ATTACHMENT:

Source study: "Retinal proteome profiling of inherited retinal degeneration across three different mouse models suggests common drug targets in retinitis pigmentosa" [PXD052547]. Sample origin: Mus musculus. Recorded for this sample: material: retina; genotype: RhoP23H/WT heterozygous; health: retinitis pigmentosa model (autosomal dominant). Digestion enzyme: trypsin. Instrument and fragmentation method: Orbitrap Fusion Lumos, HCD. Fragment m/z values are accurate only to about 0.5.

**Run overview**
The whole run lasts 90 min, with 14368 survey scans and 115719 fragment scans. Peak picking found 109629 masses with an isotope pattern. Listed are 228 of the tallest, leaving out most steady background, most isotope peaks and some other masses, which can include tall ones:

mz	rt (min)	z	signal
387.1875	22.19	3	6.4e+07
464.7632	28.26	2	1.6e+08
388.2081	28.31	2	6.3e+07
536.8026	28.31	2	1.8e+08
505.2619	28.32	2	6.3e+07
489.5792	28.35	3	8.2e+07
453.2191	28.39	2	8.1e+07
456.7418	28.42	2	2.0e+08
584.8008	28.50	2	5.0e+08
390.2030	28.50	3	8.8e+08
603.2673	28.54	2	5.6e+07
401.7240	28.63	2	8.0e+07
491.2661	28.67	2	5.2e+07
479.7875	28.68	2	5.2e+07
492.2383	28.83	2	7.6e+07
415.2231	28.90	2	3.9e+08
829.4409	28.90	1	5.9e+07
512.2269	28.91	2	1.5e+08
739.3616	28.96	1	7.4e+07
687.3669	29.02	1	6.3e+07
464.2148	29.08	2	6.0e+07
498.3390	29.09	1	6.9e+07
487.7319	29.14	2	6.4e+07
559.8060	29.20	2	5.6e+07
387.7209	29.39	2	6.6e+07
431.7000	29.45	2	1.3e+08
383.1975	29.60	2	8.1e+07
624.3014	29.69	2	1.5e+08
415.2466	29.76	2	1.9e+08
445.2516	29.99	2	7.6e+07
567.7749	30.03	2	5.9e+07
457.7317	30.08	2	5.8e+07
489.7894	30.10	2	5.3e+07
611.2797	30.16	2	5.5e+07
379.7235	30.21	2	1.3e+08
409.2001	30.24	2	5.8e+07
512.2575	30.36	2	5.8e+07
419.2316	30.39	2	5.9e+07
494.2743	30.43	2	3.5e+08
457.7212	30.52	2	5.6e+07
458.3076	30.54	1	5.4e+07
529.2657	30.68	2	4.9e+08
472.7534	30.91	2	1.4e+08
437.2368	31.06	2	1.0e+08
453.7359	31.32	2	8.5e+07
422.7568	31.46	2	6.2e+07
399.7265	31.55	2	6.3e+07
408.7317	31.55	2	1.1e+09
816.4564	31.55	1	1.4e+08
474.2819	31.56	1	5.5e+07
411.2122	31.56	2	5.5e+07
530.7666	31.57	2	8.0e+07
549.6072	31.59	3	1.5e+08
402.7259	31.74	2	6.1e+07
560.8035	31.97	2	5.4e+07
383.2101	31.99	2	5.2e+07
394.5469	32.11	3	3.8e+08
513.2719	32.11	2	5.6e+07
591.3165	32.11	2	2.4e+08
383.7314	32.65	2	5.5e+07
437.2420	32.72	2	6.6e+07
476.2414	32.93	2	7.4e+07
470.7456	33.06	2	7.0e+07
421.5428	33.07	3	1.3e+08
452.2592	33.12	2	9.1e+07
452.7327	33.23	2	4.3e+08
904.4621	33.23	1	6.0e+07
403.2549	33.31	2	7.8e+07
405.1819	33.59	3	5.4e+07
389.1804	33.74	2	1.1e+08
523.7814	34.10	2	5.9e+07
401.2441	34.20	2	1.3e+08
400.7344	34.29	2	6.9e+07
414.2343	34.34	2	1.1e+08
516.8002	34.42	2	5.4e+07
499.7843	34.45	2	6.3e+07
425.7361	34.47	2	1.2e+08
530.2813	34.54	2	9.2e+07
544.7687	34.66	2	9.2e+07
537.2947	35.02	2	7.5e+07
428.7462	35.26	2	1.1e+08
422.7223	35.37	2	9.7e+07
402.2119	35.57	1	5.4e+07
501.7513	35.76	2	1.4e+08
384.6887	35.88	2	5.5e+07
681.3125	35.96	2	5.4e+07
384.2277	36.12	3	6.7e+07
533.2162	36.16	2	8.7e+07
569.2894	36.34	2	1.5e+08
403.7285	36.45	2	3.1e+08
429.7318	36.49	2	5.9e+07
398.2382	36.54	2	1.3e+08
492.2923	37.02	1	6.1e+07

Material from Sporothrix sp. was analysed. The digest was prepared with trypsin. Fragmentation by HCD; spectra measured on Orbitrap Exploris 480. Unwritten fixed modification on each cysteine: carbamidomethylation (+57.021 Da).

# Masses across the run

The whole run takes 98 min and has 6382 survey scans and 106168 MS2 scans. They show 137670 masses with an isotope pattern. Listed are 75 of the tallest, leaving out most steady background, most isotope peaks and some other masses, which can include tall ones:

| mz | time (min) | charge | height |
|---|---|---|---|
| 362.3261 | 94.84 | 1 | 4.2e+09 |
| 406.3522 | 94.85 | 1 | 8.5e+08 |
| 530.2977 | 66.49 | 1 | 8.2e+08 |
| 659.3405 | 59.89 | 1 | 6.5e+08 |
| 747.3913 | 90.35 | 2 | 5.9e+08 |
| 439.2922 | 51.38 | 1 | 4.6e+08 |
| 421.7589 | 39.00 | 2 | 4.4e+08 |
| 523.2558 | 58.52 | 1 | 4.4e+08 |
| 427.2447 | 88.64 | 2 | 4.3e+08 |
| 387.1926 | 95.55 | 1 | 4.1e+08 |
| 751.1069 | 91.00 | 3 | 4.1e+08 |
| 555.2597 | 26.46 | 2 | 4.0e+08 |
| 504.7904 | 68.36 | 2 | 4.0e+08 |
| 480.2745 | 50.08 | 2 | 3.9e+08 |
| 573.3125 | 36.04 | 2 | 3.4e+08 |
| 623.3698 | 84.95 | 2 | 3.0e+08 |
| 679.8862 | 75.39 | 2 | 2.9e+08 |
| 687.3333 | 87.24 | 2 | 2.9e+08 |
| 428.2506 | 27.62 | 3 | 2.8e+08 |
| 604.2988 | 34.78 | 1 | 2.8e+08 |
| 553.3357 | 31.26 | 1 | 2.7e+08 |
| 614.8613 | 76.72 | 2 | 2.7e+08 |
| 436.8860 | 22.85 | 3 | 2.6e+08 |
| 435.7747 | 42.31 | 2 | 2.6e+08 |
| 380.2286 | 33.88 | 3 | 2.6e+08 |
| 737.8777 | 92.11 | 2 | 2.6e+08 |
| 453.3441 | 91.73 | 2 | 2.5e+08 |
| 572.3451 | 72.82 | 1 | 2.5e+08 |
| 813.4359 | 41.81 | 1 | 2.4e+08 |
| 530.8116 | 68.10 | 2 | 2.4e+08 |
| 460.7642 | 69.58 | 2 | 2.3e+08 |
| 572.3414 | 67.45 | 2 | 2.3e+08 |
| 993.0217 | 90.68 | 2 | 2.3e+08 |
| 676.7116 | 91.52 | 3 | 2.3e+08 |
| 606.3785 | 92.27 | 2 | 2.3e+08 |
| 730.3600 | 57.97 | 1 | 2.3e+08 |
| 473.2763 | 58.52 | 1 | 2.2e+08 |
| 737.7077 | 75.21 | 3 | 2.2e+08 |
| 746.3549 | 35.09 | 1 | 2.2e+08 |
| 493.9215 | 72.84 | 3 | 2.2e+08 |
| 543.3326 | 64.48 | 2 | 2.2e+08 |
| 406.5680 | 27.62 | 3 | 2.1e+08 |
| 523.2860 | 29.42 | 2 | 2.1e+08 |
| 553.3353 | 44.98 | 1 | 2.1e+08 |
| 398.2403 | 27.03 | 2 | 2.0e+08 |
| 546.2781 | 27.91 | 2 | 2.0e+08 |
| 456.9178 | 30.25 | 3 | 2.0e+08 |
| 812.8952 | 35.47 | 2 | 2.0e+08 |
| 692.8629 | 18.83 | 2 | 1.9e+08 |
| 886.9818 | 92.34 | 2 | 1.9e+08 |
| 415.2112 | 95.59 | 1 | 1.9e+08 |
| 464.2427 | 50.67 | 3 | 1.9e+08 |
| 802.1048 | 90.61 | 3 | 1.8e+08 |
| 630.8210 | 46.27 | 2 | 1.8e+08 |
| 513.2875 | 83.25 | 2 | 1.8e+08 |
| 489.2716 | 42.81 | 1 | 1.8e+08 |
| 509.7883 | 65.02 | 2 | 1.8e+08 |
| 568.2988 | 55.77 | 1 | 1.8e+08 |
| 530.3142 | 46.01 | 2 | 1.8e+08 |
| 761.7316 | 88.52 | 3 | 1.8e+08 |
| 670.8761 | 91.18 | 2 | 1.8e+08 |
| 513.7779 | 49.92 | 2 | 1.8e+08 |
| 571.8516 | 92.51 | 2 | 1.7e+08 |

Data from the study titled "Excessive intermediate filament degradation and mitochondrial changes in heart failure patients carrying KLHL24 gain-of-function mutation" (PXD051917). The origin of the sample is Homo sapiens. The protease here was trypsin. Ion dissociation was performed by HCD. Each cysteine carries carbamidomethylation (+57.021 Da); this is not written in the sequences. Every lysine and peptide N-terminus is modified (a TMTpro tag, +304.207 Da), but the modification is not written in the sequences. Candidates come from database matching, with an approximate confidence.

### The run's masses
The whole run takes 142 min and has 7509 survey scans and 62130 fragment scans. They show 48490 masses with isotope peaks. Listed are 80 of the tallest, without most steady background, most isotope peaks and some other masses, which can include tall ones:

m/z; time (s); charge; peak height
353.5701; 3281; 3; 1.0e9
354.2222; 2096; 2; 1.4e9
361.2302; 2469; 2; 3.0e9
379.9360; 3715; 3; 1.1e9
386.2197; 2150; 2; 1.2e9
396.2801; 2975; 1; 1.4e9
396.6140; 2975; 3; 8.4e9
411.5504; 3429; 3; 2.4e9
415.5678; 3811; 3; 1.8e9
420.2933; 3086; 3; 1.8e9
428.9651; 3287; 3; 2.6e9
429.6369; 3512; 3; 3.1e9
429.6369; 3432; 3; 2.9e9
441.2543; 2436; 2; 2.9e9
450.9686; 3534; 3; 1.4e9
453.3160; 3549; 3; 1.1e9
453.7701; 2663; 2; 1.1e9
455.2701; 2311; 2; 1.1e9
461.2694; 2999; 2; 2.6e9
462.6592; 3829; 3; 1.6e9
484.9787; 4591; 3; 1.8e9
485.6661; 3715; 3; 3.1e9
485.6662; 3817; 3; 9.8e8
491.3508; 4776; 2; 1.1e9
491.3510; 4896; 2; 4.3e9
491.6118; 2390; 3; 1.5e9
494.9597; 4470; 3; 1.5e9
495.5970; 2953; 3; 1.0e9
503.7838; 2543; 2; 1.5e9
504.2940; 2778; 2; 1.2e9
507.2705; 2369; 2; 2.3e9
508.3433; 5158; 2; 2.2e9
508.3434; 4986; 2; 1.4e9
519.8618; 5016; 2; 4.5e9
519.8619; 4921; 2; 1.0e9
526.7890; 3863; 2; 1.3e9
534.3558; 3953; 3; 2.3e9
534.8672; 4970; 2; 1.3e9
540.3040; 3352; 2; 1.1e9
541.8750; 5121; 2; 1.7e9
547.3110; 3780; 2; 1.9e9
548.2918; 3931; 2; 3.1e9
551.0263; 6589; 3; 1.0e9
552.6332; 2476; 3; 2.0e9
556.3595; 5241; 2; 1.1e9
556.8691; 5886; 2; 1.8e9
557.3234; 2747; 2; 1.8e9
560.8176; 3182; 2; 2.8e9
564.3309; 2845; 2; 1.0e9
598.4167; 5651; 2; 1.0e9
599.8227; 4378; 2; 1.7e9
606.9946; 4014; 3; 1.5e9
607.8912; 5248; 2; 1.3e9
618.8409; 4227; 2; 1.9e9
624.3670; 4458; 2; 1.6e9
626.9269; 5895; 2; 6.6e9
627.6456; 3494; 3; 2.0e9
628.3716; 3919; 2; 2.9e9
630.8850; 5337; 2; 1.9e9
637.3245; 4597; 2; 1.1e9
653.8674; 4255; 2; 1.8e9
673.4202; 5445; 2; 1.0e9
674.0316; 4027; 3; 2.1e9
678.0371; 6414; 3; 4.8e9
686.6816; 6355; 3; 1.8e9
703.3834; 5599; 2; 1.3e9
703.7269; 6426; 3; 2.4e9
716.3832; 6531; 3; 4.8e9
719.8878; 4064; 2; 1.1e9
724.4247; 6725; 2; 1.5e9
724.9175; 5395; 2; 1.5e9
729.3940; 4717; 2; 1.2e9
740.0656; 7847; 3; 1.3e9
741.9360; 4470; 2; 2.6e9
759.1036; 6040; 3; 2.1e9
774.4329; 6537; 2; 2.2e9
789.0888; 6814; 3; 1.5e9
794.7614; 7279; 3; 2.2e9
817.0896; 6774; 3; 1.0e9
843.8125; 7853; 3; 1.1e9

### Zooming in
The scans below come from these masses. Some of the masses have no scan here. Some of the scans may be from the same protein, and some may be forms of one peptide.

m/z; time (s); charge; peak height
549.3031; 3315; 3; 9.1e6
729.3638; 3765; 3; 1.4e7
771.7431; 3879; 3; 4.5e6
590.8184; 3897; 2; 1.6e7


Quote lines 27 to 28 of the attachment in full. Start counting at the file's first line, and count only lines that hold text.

487.7319	29.14	2	6.4e+07
559.8060	29.20	2	5.6e+07